Lecture 13  14:15  
Visualize the shortest path algorithm using the distance table, step by step.  
Lecture 14  06:19  
Shortest path implementation in Java.  
Lecture 15  03:29  
So far we only deal with unweighted graphs. Graphs whose edges have a weight associated are widely used to model real world problems (traffic, length of path etc). 

Lecture 16  18:47  
A greedy algorithm is one which tries to find the local optimum by looking at what is the next best step at every iteration. It does not look at the overall picture. It's best used for optimization problems where the solution is very hard and we want an approximate answer. Finding the shortest path in a weighted graph is a greedy algorithm. 

Lecture 17  14:14  
Dijkstra's algorithm is a greedy algorithm to find the shortest path in a weighted graph.  
Lecture 18  08:15  
The implementation of Dijkstra's algorithm in Java. 

Lecture 19  08:40  
A weighted graph can have edge weights which are negative. Dealing with negative weights have some quirks which are dealt with using the Bellman Ford algorithm. 

Lecture 20  11:22  
Visualize how the Bellman Ford works to find the shortest path in a graph with negative weighted edges.  
Lecture 21  07:36  
If a graph has a negative cycle then it's impossible to find a shortest path as every round of the cycle makes the path shorter! 

Lecture 22 
Implementation Of The Bellman Ford Algorithm

06:54  
Section 4: Spanning Tree Algorithms  
Lecture 23  17:27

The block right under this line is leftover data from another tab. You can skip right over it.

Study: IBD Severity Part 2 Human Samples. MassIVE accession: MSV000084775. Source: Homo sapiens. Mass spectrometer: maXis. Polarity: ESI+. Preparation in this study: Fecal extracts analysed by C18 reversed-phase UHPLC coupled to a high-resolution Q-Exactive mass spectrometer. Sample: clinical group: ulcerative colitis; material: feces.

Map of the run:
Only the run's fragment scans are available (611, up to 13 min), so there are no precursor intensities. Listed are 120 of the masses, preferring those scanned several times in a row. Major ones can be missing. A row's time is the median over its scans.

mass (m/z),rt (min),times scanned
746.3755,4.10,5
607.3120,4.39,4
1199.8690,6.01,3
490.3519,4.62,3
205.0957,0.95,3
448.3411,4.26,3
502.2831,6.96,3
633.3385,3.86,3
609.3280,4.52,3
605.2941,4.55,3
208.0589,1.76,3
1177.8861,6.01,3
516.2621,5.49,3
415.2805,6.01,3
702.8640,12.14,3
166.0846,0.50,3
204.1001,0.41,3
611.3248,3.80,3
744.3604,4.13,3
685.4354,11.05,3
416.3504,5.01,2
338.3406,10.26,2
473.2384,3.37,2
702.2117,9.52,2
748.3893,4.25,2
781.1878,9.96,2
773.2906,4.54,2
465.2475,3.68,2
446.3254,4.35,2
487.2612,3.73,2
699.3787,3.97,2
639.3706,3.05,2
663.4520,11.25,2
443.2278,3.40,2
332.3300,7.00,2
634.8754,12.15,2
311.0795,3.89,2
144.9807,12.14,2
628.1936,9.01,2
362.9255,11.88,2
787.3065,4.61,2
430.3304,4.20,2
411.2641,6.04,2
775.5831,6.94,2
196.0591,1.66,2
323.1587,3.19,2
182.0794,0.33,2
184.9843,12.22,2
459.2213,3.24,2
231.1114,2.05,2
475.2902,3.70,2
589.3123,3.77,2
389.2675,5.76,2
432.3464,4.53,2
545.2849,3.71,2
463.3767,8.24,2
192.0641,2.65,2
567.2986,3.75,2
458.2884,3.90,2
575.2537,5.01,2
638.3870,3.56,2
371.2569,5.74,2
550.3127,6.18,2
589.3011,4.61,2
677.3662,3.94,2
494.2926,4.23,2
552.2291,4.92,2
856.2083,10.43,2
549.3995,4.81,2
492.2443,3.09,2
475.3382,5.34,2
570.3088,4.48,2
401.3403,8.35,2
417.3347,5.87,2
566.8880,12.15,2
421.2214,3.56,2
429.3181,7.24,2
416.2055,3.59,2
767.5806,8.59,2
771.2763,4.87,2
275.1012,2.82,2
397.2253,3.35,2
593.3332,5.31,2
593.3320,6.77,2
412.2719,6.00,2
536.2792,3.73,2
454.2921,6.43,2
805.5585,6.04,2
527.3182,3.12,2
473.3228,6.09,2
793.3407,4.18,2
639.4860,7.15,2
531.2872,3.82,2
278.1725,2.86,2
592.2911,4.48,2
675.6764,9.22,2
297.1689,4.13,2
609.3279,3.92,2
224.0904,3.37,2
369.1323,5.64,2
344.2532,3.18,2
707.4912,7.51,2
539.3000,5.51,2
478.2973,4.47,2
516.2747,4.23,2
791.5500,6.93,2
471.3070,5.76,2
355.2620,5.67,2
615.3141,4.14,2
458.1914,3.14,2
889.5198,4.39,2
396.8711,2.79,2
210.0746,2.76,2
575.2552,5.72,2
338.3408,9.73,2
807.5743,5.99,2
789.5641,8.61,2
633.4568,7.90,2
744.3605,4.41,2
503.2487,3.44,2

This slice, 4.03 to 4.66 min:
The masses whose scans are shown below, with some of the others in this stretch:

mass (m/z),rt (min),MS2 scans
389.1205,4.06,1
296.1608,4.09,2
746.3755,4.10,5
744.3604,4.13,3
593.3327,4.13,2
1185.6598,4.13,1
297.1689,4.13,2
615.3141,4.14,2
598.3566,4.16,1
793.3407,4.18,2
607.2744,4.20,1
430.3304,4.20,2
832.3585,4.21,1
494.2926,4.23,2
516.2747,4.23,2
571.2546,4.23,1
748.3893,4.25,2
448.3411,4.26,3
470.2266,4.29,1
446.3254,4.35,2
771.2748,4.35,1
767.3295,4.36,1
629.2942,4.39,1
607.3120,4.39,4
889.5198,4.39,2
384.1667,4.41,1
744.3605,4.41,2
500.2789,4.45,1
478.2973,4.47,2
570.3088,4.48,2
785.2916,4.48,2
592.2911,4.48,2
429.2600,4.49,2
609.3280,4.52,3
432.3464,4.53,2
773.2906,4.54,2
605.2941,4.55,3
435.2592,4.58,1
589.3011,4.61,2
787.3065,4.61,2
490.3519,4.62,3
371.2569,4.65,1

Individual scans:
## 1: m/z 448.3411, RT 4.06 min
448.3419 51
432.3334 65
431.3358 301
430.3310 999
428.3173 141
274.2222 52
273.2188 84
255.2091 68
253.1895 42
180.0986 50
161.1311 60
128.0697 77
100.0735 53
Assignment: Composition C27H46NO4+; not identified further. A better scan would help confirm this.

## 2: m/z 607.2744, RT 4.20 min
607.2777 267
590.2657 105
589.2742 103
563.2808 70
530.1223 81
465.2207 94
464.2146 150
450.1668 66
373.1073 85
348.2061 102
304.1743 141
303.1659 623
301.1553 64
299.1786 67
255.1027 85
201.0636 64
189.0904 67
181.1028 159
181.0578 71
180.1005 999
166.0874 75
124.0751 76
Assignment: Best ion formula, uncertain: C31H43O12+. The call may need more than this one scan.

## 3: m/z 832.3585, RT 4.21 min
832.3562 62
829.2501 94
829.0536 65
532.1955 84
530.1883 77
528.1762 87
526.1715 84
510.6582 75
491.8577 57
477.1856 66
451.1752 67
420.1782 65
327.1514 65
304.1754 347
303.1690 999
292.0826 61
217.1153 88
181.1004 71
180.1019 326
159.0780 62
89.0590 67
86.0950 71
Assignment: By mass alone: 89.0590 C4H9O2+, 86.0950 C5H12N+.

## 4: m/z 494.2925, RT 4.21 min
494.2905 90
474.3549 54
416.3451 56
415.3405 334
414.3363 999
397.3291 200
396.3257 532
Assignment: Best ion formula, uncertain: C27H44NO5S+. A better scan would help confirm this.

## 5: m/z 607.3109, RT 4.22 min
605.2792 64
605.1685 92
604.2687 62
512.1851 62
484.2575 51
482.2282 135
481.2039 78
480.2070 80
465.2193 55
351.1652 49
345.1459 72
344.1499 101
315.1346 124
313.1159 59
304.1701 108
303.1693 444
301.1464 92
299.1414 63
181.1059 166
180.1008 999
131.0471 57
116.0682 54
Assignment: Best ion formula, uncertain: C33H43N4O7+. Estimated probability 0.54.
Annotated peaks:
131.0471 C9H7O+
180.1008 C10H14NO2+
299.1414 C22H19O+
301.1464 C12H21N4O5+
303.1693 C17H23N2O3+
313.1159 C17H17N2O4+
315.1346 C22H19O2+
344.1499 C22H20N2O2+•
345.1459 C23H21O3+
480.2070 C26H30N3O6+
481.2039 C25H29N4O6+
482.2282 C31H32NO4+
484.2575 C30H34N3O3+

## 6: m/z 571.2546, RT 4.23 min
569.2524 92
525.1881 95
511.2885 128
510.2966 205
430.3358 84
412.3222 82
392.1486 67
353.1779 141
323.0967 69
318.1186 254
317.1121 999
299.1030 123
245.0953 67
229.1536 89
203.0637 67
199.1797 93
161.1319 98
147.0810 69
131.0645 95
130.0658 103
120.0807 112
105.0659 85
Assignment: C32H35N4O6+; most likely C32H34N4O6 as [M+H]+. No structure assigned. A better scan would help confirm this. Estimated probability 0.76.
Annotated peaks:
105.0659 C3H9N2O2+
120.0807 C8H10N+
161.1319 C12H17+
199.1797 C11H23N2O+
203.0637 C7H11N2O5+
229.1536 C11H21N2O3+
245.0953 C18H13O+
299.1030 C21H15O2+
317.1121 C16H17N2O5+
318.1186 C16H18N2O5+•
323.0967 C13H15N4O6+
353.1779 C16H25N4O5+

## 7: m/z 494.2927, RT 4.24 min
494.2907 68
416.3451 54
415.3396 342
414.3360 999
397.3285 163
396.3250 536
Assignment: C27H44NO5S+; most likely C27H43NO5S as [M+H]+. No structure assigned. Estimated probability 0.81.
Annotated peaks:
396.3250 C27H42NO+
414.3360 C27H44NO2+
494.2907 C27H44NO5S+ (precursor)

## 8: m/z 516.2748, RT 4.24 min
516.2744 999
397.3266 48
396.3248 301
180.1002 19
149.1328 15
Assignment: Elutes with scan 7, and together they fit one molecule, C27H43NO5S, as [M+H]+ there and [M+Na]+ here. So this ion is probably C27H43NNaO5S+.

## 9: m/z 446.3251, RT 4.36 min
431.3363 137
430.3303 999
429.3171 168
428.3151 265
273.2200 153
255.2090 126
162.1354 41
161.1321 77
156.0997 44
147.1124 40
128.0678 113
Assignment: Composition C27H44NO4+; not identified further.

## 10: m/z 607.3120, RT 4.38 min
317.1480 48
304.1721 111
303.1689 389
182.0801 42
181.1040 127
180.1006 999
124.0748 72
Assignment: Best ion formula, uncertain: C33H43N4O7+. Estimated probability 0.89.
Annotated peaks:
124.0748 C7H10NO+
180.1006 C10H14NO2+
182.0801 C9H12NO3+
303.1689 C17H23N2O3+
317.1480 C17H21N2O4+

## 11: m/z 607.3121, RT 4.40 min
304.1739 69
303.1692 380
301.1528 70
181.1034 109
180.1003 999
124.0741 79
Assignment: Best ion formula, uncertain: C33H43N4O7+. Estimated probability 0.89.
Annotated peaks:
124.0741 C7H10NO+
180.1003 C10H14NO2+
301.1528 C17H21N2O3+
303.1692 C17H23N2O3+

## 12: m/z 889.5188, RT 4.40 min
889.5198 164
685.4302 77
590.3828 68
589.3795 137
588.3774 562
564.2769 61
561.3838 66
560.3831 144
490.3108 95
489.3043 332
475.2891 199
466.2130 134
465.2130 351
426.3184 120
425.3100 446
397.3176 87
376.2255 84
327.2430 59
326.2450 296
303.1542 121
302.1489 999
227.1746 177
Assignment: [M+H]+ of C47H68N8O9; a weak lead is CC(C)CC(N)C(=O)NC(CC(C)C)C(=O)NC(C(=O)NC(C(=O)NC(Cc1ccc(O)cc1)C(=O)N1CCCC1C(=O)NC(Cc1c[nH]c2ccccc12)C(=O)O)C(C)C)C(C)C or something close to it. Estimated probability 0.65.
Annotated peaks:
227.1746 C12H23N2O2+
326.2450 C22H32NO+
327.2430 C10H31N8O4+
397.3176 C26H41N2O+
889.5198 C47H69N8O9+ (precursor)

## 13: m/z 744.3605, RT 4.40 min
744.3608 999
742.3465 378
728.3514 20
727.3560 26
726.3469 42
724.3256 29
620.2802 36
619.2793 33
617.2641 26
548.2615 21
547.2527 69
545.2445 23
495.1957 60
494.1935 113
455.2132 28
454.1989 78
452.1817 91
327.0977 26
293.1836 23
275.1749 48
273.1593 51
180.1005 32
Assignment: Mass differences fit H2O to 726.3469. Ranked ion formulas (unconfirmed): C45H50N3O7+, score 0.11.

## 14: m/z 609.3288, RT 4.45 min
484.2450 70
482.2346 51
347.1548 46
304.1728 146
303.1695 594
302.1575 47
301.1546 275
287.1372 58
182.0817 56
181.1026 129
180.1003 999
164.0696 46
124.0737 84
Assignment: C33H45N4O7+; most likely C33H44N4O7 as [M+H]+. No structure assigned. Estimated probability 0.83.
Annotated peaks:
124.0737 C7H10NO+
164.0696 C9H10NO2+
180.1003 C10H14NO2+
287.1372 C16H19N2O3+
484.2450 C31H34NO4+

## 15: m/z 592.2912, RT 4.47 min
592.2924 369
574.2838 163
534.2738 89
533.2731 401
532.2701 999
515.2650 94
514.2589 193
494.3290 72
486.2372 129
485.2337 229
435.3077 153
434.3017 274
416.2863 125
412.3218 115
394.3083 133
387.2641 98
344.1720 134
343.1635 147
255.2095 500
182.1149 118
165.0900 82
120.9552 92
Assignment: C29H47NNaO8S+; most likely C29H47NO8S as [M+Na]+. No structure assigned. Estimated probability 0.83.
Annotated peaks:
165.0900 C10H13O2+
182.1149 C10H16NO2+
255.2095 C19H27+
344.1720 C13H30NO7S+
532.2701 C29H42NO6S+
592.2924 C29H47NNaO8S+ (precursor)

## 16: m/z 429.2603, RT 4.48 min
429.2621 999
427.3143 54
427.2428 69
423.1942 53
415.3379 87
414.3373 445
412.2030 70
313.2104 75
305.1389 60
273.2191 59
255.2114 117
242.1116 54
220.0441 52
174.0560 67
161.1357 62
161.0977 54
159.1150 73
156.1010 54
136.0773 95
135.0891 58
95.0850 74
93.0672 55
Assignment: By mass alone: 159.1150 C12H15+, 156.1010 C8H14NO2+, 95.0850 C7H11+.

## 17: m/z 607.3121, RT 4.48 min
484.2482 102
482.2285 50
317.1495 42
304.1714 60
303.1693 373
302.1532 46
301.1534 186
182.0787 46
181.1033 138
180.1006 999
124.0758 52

A minimal spanning tree is a tree which covers all the vertices of of the graph and has the lowest cost. Prim's algorithm is very similar to Dijkstra's shortest path algorithm with a few differences.  
Lecture 24  09:52  
The minimal spanning tree is used when we want to connect all vertices at the lowest cost, it's not the shortest path from source to destination. Let's see how we implement Prim's algorithm in Java. 

Lecture 25  08:43  
Kruskal's algorithm is another greedy algorithm to find a minimal spanning tree.  
Lecture 26 
Implementation Of Kruskal's Algorithm

07:34  
Section 5: Graph Problems  
Lecture 27  13:01  
Given a course list and prereqs for every course design a course schedule so prereqs are done before the courses.  
Lecture 28  14:31  
Find the shortest path in a weighted graph where the number of edges also determine which path is shorter. 
Loonycorn is us, Janani Ravi, Vitthal Srinivasan, Swetha Kolalapudi and Navdeep Singh. Between the four of us, we have studied at Stanford, IIM Ahmedabad, the IITs and have spent years (decades, actually) working in tech, in the Bay Area, New York, Singapore and Bangalore.
Janani: 7 years at Google (New York, Singapore); Studied at Stanford; also worked at Flipkart and Microsoft
Vitthal: Also Google (Singapore) and studied at Stanford; Flipkart, Credit Suisse and INSEAD too
Swetha: Early Flipkart employee, IIM Ahmedabad and IIT Madras alum
Navdeep: longtime Flipkart employee too, and IIT Guwahati alum
We think we might have hit upon a neat way of teaching complicated tech courses in a funny, practical, engaging way, which is why we are so excited to be here on Udemy!
We hope you will try our offerings, and think you'll like them :)